Our review of the record indicates other instances of evasive or uncooperative testimony by Dennis relating to the amount and value of the personal property.
To justify a new trial on grounds of an irregularity in the proceedings of an adverse party, the irregularity must be one which is patent, obvious, or evident from the record. Bohn v. Eichhorst, 181 N.W.2d 771, 776 (N.D.1970). "Irregularity" in this context is defined as the nonconformance to a rule or a law, or failure to follow the requirement of the law. Bohn v. Eichhorst, 181 N.W.2d at 775, supra.
Although Dennis's testimony was inconsistent and evasive, Judy does not assert that he perjured himself before the court. Any difficulty or inconvenience suffered by Judy in eliciting testimony from Dennis is not alone a sufficient irregularity to warrant a new trial on this ground.
Finally, Dennis requests that this court dismiss this appeal because Judy has used, for her own personal benefit, $10,000 of the $45,000 awarded to her under the judgment. He relies upon our holding in Grant v. Grant, 226 N.W.2d 358 (N.D.1975), in arguing that Judy has accepted "substantial benefits" under the judgment and therefore has waived her right to appeal.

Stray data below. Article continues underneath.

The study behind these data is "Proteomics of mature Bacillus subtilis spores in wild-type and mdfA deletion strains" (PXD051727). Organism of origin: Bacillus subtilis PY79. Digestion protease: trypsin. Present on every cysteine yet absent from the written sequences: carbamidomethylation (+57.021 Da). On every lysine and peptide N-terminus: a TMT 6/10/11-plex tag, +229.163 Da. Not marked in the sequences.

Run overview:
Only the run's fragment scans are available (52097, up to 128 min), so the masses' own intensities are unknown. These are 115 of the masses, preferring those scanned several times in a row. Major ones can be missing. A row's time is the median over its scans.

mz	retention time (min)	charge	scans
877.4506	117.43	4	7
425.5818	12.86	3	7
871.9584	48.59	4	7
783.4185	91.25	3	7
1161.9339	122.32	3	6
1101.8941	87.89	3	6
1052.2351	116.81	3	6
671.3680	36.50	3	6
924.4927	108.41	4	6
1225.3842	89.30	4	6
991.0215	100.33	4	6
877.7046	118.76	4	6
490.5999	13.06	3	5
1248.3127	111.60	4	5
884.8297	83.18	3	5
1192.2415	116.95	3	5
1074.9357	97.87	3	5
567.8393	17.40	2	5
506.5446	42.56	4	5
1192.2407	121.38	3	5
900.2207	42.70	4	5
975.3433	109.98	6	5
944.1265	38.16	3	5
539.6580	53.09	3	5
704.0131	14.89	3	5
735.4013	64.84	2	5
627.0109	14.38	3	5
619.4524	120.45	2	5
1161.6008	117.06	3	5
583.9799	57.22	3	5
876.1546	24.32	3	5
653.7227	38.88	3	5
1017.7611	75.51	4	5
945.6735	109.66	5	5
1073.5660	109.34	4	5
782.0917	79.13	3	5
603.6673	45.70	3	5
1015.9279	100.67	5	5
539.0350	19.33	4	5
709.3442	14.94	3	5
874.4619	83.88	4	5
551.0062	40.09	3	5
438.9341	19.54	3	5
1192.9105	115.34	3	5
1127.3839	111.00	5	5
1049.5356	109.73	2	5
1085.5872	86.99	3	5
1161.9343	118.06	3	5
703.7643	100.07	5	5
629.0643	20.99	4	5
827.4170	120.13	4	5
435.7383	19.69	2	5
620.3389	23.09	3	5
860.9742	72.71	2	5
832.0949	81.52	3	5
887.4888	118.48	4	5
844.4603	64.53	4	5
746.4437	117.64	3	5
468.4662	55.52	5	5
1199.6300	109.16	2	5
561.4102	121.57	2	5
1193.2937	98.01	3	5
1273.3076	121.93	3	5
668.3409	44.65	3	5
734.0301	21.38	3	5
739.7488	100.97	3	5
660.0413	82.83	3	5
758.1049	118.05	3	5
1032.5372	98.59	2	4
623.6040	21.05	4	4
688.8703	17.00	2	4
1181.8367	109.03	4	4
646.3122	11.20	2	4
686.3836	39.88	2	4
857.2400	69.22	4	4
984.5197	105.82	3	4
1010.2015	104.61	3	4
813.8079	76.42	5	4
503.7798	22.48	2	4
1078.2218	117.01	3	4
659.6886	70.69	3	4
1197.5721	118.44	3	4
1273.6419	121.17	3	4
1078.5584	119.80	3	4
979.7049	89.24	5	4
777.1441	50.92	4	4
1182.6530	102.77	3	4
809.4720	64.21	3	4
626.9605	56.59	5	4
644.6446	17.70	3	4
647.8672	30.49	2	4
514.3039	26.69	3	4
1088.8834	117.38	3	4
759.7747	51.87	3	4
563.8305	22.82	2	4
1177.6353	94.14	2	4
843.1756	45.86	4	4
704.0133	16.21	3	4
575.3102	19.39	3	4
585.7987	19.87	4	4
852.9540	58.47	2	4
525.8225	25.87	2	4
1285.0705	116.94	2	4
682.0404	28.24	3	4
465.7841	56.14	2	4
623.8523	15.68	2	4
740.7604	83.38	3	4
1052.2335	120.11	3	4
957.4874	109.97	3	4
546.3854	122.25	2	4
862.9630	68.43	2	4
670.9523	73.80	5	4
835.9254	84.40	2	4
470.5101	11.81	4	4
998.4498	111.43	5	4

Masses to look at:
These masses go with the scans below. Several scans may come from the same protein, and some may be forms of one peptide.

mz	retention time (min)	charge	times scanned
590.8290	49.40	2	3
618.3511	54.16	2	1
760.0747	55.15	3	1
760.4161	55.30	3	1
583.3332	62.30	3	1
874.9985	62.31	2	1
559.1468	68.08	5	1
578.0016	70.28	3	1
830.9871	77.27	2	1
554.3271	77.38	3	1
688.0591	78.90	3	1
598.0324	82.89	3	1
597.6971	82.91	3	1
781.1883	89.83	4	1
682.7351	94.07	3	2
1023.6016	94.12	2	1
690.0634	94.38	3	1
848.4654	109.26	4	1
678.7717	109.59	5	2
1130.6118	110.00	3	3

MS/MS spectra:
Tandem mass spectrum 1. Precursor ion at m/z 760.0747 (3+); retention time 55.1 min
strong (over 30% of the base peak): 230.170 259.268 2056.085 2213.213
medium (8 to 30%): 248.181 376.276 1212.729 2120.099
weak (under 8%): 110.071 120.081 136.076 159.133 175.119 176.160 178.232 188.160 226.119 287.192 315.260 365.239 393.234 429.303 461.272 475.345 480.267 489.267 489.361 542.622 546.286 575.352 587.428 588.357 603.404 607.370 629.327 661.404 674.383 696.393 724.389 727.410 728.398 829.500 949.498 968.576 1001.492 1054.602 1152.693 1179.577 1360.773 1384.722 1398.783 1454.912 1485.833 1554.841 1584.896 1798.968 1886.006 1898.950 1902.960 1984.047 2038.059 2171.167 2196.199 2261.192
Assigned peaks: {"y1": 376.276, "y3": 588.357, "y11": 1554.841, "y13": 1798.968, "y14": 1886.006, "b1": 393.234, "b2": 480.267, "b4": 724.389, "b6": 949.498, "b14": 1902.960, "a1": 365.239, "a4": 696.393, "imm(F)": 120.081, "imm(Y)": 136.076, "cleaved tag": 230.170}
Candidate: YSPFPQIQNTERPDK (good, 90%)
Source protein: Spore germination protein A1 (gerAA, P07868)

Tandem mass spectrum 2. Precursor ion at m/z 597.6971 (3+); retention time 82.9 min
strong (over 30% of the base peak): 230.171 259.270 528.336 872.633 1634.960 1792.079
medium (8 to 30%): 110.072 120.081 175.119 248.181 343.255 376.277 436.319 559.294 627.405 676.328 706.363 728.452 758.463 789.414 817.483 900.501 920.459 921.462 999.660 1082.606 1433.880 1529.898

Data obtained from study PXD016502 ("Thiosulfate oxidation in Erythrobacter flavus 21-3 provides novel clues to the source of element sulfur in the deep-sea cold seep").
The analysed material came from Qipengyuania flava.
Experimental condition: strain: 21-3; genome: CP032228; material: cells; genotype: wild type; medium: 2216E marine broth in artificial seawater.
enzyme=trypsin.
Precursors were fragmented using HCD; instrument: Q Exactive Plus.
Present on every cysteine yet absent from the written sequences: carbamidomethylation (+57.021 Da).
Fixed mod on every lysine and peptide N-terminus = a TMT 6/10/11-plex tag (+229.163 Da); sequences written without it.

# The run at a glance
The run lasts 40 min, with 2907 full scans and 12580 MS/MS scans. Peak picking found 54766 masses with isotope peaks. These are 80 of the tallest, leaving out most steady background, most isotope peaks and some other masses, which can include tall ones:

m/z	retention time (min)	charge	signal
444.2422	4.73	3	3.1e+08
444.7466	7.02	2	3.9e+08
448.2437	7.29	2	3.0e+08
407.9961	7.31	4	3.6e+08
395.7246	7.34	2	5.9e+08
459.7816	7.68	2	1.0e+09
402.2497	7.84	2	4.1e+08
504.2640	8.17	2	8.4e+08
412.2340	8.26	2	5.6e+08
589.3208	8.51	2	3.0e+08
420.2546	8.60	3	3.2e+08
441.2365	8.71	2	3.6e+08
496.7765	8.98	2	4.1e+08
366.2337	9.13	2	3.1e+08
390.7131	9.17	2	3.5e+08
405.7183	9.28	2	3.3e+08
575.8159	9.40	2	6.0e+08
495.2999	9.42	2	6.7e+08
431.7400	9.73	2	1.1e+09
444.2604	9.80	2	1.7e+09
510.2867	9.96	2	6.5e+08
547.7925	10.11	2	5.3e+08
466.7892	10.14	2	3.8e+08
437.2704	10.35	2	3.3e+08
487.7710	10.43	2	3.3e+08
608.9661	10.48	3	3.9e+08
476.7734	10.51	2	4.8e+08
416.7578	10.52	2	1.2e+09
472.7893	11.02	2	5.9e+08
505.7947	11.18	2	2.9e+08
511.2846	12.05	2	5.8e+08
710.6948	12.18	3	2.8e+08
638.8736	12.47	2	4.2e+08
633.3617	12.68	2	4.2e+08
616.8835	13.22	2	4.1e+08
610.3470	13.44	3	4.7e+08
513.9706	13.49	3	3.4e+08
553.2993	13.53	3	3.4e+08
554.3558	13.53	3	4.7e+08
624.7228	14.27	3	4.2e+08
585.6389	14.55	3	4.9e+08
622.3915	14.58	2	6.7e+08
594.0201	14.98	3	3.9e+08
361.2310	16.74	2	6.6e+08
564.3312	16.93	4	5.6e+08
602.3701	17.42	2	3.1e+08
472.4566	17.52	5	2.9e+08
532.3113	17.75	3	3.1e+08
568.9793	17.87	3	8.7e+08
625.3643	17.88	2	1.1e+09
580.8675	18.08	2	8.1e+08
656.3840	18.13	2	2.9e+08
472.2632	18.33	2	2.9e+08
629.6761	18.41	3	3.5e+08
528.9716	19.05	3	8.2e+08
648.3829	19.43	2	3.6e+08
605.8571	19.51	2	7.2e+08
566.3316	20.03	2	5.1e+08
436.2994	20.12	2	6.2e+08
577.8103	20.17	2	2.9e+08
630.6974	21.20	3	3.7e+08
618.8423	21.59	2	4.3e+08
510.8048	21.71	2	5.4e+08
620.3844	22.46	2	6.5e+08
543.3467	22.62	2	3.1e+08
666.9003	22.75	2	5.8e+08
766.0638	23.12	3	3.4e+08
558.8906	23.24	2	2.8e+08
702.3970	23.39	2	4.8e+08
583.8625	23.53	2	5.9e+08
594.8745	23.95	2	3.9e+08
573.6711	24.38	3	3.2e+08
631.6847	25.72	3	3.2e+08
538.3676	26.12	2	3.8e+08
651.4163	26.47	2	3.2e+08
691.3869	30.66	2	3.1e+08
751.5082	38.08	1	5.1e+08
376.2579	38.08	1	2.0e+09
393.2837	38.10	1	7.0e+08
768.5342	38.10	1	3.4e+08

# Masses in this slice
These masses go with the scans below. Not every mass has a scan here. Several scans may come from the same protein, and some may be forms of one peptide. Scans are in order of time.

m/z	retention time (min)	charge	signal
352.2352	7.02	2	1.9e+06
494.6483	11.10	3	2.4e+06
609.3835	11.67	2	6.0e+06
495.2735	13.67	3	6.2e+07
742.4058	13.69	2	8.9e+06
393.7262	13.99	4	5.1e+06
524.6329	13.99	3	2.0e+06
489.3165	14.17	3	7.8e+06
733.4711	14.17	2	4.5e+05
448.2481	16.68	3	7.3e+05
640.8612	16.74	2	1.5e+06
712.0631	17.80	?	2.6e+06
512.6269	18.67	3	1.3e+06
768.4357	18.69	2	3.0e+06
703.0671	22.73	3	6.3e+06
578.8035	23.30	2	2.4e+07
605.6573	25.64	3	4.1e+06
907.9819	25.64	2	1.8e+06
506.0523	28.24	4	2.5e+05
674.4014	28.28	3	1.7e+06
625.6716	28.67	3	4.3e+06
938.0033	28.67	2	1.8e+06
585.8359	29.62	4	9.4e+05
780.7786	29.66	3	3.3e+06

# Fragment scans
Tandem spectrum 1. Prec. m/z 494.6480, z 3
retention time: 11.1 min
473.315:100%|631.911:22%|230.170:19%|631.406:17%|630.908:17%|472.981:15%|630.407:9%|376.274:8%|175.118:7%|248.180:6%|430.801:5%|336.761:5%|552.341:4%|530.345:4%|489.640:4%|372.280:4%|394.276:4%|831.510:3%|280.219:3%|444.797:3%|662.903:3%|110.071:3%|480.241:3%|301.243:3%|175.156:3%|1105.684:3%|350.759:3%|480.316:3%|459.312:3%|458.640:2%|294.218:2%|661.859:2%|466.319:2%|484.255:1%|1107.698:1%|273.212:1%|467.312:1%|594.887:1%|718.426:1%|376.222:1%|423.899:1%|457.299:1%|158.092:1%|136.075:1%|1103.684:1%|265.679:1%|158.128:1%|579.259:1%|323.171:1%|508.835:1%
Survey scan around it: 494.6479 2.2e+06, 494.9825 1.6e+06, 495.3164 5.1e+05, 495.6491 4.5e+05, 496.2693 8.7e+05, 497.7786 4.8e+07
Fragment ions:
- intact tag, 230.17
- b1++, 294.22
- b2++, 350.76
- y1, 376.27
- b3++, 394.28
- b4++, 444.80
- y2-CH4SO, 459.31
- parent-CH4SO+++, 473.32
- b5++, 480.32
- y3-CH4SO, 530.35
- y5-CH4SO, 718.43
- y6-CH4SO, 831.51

In Grant we quoted from Montgomery v. Montgomery, 88 N.W.2d 104 (N.D.1958), that:*563 "`By the great weight of authority, it is held that where a decree of divorce awards alimony or property to one of the parties, and the latter accepts any payment of alimony or any part of the property under the decree, such party thereby waives the right of appeal or to a writ of error as to the divorce.'"